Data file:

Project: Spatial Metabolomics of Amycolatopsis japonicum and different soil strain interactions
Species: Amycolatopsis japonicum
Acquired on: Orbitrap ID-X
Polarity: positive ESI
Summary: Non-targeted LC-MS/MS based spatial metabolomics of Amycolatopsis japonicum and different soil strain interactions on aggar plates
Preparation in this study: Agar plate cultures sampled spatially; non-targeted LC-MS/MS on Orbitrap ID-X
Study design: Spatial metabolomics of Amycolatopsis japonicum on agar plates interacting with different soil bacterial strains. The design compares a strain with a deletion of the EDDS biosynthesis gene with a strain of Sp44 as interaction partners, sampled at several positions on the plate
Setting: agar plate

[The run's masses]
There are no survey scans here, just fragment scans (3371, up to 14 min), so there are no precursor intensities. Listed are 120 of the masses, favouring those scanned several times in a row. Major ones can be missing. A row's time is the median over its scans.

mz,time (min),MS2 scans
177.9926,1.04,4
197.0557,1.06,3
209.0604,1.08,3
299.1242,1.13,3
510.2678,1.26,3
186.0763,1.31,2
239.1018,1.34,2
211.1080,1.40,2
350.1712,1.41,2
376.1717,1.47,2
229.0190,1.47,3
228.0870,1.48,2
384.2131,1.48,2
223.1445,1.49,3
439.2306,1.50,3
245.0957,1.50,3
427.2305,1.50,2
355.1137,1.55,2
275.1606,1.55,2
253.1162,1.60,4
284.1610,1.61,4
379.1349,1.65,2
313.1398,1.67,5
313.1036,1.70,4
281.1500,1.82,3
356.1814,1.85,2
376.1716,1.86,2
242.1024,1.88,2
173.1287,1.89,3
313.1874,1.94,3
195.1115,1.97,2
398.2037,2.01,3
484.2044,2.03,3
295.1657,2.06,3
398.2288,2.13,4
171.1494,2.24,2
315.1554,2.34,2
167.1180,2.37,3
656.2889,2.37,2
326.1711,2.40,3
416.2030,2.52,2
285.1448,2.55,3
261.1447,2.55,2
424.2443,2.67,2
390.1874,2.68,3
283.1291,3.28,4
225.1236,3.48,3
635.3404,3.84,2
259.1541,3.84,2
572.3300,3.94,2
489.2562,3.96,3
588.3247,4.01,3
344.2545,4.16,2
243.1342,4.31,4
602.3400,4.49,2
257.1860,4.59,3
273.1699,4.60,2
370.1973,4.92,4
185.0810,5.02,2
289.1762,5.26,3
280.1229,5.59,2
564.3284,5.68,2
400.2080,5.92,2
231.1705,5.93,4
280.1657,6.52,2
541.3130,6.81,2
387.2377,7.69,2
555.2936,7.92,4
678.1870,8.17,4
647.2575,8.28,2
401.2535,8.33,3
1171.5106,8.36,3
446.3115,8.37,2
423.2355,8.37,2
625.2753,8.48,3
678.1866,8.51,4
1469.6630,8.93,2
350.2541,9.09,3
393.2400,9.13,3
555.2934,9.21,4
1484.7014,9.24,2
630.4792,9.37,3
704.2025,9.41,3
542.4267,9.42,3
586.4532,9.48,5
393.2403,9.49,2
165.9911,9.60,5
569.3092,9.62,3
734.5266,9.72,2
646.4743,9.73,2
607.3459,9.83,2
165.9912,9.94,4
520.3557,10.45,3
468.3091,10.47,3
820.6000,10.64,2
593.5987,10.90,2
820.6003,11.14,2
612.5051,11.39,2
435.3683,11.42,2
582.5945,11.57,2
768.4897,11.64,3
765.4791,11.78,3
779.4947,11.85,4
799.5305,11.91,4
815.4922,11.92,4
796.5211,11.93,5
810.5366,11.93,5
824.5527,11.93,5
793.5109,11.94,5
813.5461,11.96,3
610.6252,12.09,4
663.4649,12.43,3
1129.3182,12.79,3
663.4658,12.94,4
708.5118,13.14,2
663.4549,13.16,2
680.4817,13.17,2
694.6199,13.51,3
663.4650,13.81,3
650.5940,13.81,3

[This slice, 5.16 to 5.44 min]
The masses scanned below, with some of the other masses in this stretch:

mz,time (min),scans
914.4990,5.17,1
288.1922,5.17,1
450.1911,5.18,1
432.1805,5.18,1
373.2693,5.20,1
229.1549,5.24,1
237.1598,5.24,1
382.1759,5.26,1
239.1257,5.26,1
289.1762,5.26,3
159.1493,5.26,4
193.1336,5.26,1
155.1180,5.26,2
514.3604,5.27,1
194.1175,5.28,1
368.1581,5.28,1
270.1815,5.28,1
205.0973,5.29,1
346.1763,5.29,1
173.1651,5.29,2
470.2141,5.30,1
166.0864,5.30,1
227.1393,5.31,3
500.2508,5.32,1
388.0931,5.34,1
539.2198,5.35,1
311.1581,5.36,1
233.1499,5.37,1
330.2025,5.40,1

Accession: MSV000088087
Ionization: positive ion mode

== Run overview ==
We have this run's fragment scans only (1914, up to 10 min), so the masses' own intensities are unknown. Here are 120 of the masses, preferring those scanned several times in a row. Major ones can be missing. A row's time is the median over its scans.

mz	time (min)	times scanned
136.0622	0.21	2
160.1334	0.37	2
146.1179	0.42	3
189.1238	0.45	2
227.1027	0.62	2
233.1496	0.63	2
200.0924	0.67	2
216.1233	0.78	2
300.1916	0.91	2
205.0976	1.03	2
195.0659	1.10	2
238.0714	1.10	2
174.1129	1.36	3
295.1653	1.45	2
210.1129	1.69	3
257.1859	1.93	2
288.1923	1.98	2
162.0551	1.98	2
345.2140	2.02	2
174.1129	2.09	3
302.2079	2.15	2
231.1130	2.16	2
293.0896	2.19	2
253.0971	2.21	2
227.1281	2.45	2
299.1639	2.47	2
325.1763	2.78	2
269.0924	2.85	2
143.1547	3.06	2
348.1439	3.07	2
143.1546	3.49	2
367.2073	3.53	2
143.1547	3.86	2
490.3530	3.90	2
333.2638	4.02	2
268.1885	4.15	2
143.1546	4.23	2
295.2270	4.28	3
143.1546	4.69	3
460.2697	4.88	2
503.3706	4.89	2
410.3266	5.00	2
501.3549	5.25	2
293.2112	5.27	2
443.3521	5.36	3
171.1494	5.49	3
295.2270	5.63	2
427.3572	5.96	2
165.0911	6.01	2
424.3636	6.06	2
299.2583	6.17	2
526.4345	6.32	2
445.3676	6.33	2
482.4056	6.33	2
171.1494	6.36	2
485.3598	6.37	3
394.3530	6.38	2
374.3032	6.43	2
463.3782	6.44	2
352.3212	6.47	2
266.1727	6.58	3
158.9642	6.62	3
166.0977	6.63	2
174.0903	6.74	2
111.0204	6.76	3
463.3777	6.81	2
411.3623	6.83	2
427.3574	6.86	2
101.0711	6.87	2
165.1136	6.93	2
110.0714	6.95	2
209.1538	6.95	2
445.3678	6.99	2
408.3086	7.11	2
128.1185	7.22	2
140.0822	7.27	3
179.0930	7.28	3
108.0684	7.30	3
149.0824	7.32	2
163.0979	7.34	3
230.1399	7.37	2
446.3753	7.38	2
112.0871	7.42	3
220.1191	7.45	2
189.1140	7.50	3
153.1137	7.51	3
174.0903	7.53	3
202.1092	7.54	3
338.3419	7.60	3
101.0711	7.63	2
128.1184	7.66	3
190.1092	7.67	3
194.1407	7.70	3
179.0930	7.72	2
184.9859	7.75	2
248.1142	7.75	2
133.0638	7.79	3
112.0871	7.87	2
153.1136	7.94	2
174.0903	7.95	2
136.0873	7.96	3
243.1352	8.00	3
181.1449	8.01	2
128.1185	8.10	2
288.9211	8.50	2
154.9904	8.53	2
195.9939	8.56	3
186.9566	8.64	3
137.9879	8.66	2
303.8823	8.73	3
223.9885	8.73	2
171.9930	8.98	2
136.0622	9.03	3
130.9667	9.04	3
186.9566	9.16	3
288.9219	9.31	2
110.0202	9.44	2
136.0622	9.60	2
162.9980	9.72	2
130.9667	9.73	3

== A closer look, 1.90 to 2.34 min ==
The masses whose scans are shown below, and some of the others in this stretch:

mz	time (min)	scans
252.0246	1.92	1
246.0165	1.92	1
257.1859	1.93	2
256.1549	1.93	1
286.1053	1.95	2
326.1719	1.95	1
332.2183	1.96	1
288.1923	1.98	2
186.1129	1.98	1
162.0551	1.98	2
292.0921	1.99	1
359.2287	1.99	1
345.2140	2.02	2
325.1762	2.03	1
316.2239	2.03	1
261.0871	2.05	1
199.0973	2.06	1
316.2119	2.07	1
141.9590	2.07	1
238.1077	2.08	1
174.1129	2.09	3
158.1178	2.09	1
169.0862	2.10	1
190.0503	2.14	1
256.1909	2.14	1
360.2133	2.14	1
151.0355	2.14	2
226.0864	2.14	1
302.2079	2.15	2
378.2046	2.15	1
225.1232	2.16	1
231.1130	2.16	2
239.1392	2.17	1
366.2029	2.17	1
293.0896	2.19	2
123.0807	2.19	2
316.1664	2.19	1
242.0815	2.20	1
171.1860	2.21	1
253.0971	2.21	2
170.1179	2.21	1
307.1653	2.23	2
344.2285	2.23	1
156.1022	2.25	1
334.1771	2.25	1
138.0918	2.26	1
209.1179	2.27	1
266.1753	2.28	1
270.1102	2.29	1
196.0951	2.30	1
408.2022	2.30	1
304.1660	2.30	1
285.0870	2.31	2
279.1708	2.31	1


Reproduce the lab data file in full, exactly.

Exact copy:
Project: Spatial Metabolomics of Amycolatopsis japonicum and different soil strain interactions
Species: Amycolatopsis japonicum
Acquired on: Orbitrap ID-X
Polarity: positive ESI
Summary: Non-targeted LC-MS/MS based spatial metabolomics of Amycolatopsis japonicum and different soil strain interactions on aggar plates
Preparation in this study: Agar plate cultures sampled spatially; non-targeted LC-MS/MS on Orbitrap ID-X
Study design: Spatial metabolomics of Amycolatopsis japonicum on agar plates interacting with different soil bacterial strains. The design compares a strain with a deletion of the EDDS biosynthesis gene with a strain of Sp44 as interaction partners, sampled at several positions on the plate
Setting: agar plate

[The run's masses]
There are no survey scans here, just fragment scans (3371, up to 14 min), so there are no precursor intensities. Listed are 120 of the masses, favouring those scanned several times in a row. Major ones can be missing. A row's time is the median over its scans.

mz,time (min),MS2 scans
177.9926,1.04,4
197.0557,1.06,3
209.0604,1.08,3
299.1242,1.13,3
510.2678,1.26,3
186.0763,1.31,2
239.1018,1.34,2
211.1080,1.40,2
350.1712,1.41,2
376.1717,1.47,2
229.0190,1.47,3
228.0870,1.48,2
384.2131,1.48,2
223.1445,1.49,3
439.2306,1.50,3
245.0957,1.50,3
427.2305,1.50,2
355.1137,1.55,2
275.1606,1.55,2
253.1162,1.60,4
284.1610,1.61,4
379.1349,1.65,2
313.1398,1.67,5
313.1036,1.70,4
281.1500,1.82,3
356.1814,1.85,2
376.1716,1.86,2
242.1024,1.88,2
173.1287,1.89,3
313.1874,1.94,3
195.1115,1.97,2
398.2037,2.01,3
484.2044,2.03,3
295.1657,2.06,3
398.2288,2.13,4
171.1494,2.24,2
315.1554,2.34,2
167.1180,2.37,3
656.2889,2.37,2
326.1711,2.40,3
416.2030,2.52,2
285.1448,2.55,3
261.1447,2.55,2
424.2443,2.67,2
390.1874,2.68,3
283.1291,3.28,4
225.1236,3.48,3
635.3404,3.84,2
259.1541,3.84,2
572.3300,3.94,2
489.2562,3.96,3
588.3247,4.01,3
344.2545,4.16,2
243.1342,4.31,4
602.3400,4.49,2
257.1860,4.59,3
273.1699,4.60,2
370.1973,4.92,4
185.0810,5.02,2
289.1762,5.26,3
280.1229,5.59,2
564.3284,5.68,2
400.2080,5.92,2
231.1705,5.93,4
280.1657,6.52,2
541.3130,6.81,2
387.2377,7.69,2
555.2936,7.92,4
678.1870,8.17,4
647.2575,8.28,2
401.2535,8.33,3
1171.5106,8.36,3
446.3115,8.37,2
423.2355,8.37,2
625.2753,8.48,3
678.1866,8.51,4
1469.6630,8.93,2
350.2541,9.09,3
393.2400,9.13,3
555.2934,9.21,4
1484.7014,9.24,2
630.4792,9.37,3
704.2025,9.41,3
542.4267,9.42,3
586.4532,9.48,5
393.2403,9.49,2
165.9911,9.60,5
569.3092,9.62,3
734.5266,9.72,2
646.4743,9.73,2
607.3459,9.83,2
165.9912,9.94,4
520.3557,10.45,3
468.3091,10.47,3
820.6000,10.64,2
593.5987,10.90,2
820.6003,11.14,2
612.5051,11.39,2
435.3683,11.42,2
582.5945,11.57,2
768.4897,11.64,3
765.4791,11.78,3
779.4947,11.85,4
799.5305,11.91,4
815.4922,11.92,4
796.5211,11.93,5
810.5366,11.93,5
824.5527,11.93,5
793.5109,11.94,5
813.5461,11.96,3
610.6252,12.09,4
663.4649,12.43,3
1129.3182,12.79,3
663.4658,12.94,4
708.5118,13.14,2
663.4549,13.16,2
680.4817,13.17,2
694.6199,13.51,3
663.4650,13.81,3
650.5940,13.81,3

[This slice, 5.16 to 5.44 min]
The masses scanned below, with some of the other masses in this stretch:

mz,time (min),scans
914.4990,5.17,1
288.1922,5.17,1
450.1911,5.18,1
432.1805,5.18,1
373.2693,5.20,1
229.1549,5.24,1
237.1598,5.24,1
382.1759,5.26,1
239.1257,5.26,1
289.1762,5.26,3
159.1493,5.26,4
193.1336,5.26,1
155.1180,5.26,2
514.3604,5.27,1
194.1175,5.28,1
368.1581,5.28,1
270.1815,5.28,1
205.0973,5.29,1
346.1763,5.29,1
173.1651,5.29,2
470.2141,5.30,1
166.0864,5.30,1
227.1393,5.31,3
500.2508,5.32,1
388.0931,5.34,1
539.2198,5.35,1
311.1581,5.36,1
233.1499,5.37,1
330.2025,5.40,1

Accession: MSV000088087
Ionization: positive ion mode

== Run overview ==
We have this run's fragment scans only (1914, up to 10 min), so the masses' own intensities are unknown. Here are 120 of the masses, preferring those scanned several times in a row. Major ones can be missing. A row's time is the median over its scans.

mz	time (min)	times scanned
136.0622	0.21	2
160.1334	0.37	2
146.1179	0.42	3
189.1238	0.45	2
227.1027	0.62	2
233.1496	0.63	2
200.0924	0.67	2
216.1233	0.78	2
300.1916	0.91	2
205.0976	1.03	2
195.0659	1.10	2
238.0714	1.10	2
174.1129	1.36	3
295.1653	1.45	2
210.1129	1.69	3
257.1859	1.93	2
288.1923	1.98	2
162.0551	1.98	2
345.2140	2.02	2
174.1129	2.09	3
302.2079	2.15	2
231.1130	2.16	2
293.0896	2.19	2
253.0971	2.21	2
227.1281	2.45	2
299.1639	2.47	2
325.1763	2.78	2
269.0924	2.85	2
143.1547	3.06	2
348.1439	3.07	2
143.1546	3.49	2
367.2073	3.53	2
143.1547	3.86	2
490.3530	3.90	2
333.2638	4.02	2
268.1885	4.15	2
143.1546	4.23	2
295.2270	4.28	3
143.1546	4.69	3
460.2697	4.88	2
503.3706	4.89	2
410.3266	5.00	2
501.3549	5.25	2
293.2112	5.27	2
443.3521	5.36	3
171.1494	5.49	3
295.2270	5.63	2
427.3572	5.96	2
165.0911	6.01	2
424.3636	6.06	2
299.2583	6.17	2
526.4345	6.32	2
445.3676	6.33	2
482.4056	6.33	2
171.1494	6.36	2
485.3598	6.37	3
394.3530	6.38	2
374.3032	6.43	2
463.3782	6.44	2
352.3212	6.47	2
266.1727	6.58	3
158.9642	6.62	3
166.0977	6.63	2
174.0903	6.74	2
111.0204	6.76	3
463.3777	6.81	2
411.3623	6.83	2
427.3574	6.86	2
101.0711	6.87	2
165.1136	6.93	2
110.0714	6.95	2
209.1538	6.95	2
445.3678	6.99	2
408.3086	7.11	2
128.1185	7.22	2
140.0822	7.27	3
179.0930	7.28	3
108.0684	7.30	3
149.0824	7.32	2
163.0979	7.34	3
230.1399	7.37	2
446.3753	7.38	2
112.0871	7.42	3
220.1191	7.45	2
189.1140	7.50	3
153.1137	7.51	3
174.0903	7.53	3
202.1092	7.54	3
338.3419	7.60	3
101.0711	7.63	2
128.1184	7.66	3
190.1092	7.67	3
194.1407	7.70	3
179.0930	7.72	2
184.9859	7.75	2
248.1142	7.75	2
133.0638	7.79	3
112.0871	7.87	2
153.1136	7.94	2
174.0903	7.95	2
136.0873	7.96	3
243.1352	8.00	3
181.1449	8.01	2
128.1185	8.10	2
288.9211	8.50	2
154.9904	8.53	2
195.9939	8.56	3
186.9566	8.64	3
137.9879	8.66	2
303.8823	8.73	3
223.9885	8.73	2
171.9930	8.98	2
136.0622	9.03	3
130.9667	9.04	3
186.9566	9.16	3
288.9219	9.31	2
110.0202	9.44	2
136.0622	9.60	2
162.9980	9.72	2
130.9667	9.73	3

== A closer look, 1.90 to 2.34 min ==
The masses whose scans are shown below, and some of the others in this stretch:

mz	time (min)	scans
252.0246	1.92	1
246.0165	1.92	1
257.1859	1.93	2
256.1549	1.93	1
286.1053	1.95	2
326.1719	1.95	1
332.2183	1.96	1
288.1923	1.98	2
186.1129	1.98	1
162.0551	1.98	2
292.0921	1.99	1
359.2287	1.99	1
345.2140	2.02	2
325.1762	2.03	1
316.2239	2.03	1
261.0871	2.05	1
199.0973	2.06	1
316.2119	2.07	1
141.9590	2.07	1
238.1077	2.08	1
174.1129	2.09	3
158.1178	2.09	1
169.0862	2.10	1
190.0503	2.14	1
256.1909	2.14	1
360.2133	2.14	1
151.0355	2.14	2
226.0864	2.14	1
302.2079	2.15	2
378.2046	2.15	1
225.1232	2.16	1
231.1130	2.16	2
239.1392	2.17	1
366.2029	2.17	1
293.0896	2.19	2
123.0807	2.19	2
316.1664	2.19	1
242.0815	2.20	1
171.1860	2.21	1
253.0971	2.21	2
170.1179	2.21	1
307.1653	2.23	2
344.2285	2.23	1
156.1022	2.25	1
334.1771	2.25	1
138.0918	2.26	1
209.1179	2.27	1
266.1753	2.28	1
270.1102	2.29	1
196.0951	2.30	1
408.2022	2.30	1
304.1660	2.30	1
285.0870	2.31	2
279.1708	2.31	1